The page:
Generally emulsion and suspension polymerization involve the following:
In emulsion polymerization there is combined monomers (oil phase) with water containing surfactants (soaps), polymerization initiator, and chain modifiers. These materials are mixed resulting in the formation of an emulsification. The resulting continuous phase is heated at the proper temperature, and for an appropriate period of time, thus resulting in a polymer latex material within the surfactant encased micelles, which is subsequently coagulated, filtered and dried.
Suspension polymerization differs from emulsion polymerization in that the monomer oil phase is not miscellized by the soap. The oil phase is suspended as beads (20-40 u) by the addition of fine powders such as talc, clay or calcium salts. These salts suround the oil phase and prevent the oil beads from sticking to each other. The purpose of the soap is to allow the water to "wet" the powders used to stabilize the beads. The polymerization (bulk polymerization) occurs in the beads of oil.
Any catalyst or initiator which is compatible with the particular monomer being used may be utilized in the process of the invention. Typical of initiators for polymerization are the peroxide and azo initiators. Among those found suitable for use in the suspension polymerization process of the present invention are azobis(2methylpropionitrile)lauropyl peroxide, and the like, which result in complete polymerization without leaving detrimental residual materials or requiring high temperatures or pressures. A typical emulsion polymerization initiator is potassium persulfate and the like.
Generally, the initiator is used in an amount necessary to achieve complete polymerization without waste of the initiator. An amount of about 2 percent up to about 10 percent by weight initiator to monomer has been found to be suitable. A preferred range is about 2 to about 5 percent by weight of initiator to monomer, which results in complete polymerization without waste. The optimum amount in the instance of lauroyl peroxide with styrene monomer systems is about 2 percent as this gives complete polymerization at low cost, and results in good toner properties.
The invention will now be described in detail with respect to specific preferred embodiments thereof, it being understood that these examples are intended to be illustrative only and the invention is not limited to the materials, conditions, and process parameters recited herein. All parts and percentages are by weight unless otherwise indicated.
One method of accomplishing emulsion polymerization involves the following process steps:
In an 8 ounce pressure bottle, there was added the following ingredients; 45 milliliters of distilled water, 0.3 grams of dodecyl mercaptan, a chain stopping agent, (controls the amount of polymerization), 0.09 grams of potassium persulfate, the initiator, and 3 grams of sodium lauryl sulfate used as the stabilizing material for the emulsion. In the process of the present invention, a long chain quaternary ammonium salt was substituted for the sodium lauryl phosphate.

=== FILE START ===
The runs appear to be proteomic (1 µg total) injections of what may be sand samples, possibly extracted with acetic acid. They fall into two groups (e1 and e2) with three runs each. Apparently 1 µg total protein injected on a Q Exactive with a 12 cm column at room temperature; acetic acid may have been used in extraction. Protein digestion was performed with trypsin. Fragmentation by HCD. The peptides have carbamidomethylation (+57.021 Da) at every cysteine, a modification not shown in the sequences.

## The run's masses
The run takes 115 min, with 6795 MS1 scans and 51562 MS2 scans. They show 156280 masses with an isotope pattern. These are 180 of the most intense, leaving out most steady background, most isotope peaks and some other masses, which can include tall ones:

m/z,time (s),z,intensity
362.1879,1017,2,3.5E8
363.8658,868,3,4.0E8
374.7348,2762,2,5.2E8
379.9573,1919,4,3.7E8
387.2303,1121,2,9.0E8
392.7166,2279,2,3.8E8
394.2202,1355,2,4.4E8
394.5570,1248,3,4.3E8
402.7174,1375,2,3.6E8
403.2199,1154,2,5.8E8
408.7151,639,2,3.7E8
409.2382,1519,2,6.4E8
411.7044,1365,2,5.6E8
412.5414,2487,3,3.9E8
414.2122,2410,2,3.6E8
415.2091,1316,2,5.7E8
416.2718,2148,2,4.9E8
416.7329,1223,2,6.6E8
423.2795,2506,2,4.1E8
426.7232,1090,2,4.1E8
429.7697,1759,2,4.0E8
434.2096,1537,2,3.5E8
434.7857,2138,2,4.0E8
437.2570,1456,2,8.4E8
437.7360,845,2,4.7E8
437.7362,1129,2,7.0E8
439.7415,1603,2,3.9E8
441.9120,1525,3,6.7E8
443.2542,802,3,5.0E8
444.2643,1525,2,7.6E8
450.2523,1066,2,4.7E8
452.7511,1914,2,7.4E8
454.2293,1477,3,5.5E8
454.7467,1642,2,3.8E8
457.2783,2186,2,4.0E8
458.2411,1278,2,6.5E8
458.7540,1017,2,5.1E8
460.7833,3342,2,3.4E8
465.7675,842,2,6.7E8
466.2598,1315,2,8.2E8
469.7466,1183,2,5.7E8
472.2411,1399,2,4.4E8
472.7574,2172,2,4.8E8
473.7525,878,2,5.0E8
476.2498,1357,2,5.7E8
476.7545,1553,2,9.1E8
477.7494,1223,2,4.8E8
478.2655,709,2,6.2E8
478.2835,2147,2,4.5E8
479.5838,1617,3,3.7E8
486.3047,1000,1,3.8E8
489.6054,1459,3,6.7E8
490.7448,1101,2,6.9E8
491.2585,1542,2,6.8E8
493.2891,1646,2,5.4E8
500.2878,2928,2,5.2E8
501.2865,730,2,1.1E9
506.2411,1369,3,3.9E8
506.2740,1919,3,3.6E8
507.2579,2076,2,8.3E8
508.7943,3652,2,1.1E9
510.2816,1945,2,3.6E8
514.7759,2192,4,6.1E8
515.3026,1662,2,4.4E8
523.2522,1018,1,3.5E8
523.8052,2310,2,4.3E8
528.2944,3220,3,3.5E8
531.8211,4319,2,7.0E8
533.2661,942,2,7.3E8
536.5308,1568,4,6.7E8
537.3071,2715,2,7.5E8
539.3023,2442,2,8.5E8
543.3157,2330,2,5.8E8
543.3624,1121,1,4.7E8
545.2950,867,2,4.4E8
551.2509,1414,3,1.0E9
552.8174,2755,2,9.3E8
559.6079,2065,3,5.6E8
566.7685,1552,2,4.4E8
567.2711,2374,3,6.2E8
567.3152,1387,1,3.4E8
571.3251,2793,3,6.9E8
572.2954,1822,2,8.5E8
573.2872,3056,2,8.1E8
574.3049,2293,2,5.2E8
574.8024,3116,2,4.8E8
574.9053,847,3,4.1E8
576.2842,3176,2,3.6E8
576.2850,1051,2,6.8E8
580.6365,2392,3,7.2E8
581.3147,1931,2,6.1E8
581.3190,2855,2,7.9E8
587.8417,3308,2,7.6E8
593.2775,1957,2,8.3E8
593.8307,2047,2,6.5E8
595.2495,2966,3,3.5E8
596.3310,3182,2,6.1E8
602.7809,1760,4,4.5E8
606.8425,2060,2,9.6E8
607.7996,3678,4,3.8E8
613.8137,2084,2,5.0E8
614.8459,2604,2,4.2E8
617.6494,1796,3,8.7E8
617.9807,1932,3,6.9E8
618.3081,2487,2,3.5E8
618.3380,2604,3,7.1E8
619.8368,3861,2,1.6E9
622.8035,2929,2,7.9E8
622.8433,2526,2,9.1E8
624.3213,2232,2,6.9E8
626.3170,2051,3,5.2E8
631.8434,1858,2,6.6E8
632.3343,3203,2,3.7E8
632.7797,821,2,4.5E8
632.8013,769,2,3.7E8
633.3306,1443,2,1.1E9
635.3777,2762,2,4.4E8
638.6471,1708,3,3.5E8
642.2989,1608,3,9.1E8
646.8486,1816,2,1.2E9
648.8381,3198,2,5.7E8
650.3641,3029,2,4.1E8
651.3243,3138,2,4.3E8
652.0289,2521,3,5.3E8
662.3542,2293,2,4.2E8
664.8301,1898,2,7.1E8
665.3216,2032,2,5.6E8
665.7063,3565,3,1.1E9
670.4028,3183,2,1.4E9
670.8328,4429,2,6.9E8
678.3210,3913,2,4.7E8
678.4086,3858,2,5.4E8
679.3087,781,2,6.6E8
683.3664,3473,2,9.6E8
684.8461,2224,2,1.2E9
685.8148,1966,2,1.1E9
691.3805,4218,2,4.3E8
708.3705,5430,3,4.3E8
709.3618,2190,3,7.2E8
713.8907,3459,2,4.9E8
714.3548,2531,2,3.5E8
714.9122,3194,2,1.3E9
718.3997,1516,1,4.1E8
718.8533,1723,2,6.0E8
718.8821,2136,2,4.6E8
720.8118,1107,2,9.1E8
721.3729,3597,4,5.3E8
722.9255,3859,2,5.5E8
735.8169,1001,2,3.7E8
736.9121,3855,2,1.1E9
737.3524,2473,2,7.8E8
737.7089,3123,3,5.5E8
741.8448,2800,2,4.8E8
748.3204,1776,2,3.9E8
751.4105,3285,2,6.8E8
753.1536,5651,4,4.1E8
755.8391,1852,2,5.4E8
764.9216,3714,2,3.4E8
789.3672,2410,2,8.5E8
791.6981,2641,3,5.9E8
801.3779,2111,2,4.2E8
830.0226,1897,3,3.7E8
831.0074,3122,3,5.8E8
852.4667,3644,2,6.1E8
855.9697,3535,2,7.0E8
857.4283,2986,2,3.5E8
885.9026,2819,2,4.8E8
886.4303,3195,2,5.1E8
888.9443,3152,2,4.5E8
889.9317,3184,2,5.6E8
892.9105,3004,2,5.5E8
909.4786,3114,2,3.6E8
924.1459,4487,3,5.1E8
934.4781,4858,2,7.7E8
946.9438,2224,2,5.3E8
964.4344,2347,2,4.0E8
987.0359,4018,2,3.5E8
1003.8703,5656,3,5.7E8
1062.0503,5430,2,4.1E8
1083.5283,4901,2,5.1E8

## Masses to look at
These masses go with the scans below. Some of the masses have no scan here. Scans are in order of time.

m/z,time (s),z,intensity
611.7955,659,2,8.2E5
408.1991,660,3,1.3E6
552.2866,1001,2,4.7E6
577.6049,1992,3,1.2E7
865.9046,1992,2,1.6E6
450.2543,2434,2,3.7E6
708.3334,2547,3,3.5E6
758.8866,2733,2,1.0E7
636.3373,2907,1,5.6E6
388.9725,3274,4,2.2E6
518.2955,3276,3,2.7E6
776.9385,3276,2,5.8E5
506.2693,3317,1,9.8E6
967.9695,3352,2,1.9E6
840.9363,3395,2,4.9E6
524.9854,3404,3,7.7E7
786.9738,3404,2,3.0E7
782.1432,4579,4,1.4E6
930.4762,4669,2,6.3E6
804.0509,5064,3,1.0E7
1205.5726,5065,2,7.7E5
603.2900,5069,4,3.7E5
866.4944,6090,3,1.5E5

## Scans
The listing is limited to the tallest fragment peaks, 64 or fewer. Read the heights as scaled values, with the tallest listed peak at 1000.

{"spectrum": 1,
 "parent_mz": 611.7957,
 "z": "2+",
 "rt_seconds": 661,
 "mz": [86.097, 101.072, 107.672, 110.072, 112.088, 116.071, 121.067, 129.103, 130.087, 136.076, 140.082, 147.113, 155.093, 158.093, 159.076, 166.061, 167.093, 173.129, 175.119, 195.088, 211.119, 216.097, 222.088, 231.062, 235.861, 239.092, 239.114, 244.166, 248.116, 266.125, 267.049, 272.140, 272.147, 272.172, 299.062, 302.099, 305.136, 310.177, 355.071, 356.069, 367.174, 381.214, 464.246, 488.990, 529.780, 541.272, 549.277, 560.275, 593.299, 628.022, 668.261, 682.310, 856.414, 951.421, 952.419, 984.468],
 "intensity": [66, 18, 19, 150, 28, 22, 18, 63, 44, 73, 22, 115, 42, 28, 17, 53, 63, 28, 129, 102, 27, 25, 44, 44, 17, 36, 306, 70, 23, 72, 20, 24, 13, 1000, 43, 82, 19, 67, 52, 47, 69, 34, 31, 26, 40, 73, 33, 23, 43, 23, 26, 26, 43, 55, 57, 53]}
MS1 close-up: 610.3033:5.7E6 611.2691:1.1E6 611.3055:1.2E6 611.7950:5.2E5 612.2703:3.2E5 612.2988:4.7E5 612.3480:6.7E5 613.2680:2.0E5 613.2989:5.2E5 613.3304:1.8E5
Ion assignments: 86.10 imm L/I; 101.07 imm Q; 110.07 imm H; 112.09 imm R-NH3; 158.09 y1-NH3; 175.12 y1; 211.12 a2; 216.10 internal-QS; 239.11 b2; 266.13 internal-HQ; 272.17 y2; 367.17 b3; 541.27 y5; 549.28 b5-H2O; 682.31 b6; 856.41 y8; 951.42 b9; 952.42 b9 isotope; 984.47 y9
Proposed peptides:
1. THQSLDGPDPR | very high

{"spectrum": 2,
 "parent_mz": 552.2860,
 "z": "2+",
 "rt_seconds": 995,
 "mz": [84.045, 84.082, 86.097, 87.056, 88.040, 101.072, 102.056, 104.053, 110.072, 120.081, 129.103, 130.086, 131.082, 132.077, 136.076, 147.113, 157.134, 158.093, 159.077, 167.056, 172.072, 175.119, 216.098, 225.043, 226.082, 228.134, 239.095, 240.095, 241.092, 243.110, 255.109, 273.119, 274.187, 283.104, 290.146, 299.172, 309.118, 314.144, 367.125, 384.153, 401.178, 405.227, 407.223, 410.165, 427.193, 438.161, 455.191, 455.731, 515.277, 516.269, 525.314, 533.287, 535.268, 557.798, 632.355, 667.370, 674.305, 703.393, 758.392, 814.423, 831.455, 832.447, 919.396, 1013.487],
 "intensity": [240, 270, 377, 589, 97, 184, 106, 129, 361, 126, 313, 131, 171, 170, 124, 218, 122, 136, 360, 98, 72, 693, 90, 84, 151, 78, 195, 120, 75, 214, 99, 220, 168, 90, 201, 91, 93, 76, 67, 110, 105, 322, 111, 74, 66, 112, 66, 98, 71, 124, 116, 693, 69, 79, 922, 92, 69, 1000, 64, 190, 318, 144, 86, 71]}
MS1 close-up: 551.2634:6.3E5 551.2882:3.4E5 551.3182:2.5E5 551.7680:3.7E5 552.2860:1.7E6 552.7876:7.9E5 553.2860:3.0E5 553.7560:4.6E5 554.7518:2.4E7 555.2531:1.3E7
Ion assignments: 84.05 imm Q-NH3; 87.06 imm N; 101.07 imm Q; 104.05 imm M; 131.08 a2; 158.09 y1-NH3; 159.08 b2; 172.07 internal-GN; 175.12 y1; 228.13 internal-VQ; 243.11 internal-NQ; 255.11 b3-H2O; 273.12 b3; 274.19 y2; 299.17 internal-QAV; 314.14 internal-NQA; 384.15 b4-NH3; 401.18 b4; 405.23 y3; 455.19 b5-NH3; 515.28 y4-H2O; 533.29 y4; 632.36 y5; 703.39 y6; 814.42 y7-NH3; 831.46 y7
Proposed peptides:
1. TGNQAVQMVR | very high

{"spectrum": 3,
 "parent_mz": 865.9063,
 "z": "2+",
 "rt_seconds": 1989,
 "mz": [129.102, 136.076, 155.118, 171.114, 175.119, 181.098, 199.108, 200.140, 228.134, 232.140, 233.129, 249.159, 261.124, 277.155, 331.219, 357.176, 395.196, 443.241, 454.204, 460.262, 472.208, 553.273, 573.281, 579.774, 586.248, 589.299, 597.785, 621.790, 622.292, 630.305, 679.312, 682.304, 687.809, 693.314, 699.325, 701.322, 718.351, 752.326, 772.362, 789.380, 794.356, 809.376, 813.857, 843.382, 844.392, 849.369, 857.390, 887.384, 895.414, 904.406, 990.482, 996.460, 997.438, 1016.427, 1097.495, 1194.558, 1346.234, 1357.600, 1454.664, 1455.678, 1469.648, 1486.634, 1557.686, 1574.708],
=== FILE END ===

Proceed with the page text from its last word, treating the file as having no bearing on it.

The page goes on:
To the above mixture was added 30 grams of monomers consisting of styrene and butadiene, with the butadiene content ranging from about 5 to 50 percent, and the styrene content ranging from about 95 to 50 percent. The bottle was then capped and maintained at 50° C. for 7 to 12 hours, the amount of time depending on the monomer ratio. The polymer latex was cooled slowly and the bottle is then opened. The residual monomers are steam distilled off and the latex coagulated by pouring it into a Waring blender containing 100 milliliters of 2-propanol. The coagulation is filtered, washed with water and dryed in order to obtain the desired polymeric material, a styrene butadiene copolymer resin.
660 grams of a monomer mixture containing 65 percent styrene and 35 percent n-butyl methacrylate, 2 percent of the initiator azo bis(2-methyl propionitrile), AIBN, and 1 percent of cetyl benzyl dimethyl ammonium chloride, (charge control additive) was prepared by emulsion polymerization. This mixture was added dropwise into three liters of water maintained at a temperature of 90° C., which water contained 0.02 percent of CetolR, cetyl benzyl dimethyl ammonium chloride being used as a wetting agent and 3 percent of tricalcium phosphate suspending agent. This mixture was stirred and after about 6 hours the polymerization was stopped and the mixture was allowed to cool. 80 milliliters of concentrated nitric acid was then added to the mixture to dissolve the tricalcium phosphate, and the resulting polymer was filtered and washed several times with distilled water to remove all the undesirable acid. The dryed resin which was comprised of a styrene/n-butyl methacrylate copolymer and the dispersed charge control agent cetol benzyl dimethyl ammonium chloride was fabricated into a toner by melt blending 94 parts of the resin product and 6 parts of Regal 330 carbon black followed by mechanical attrition.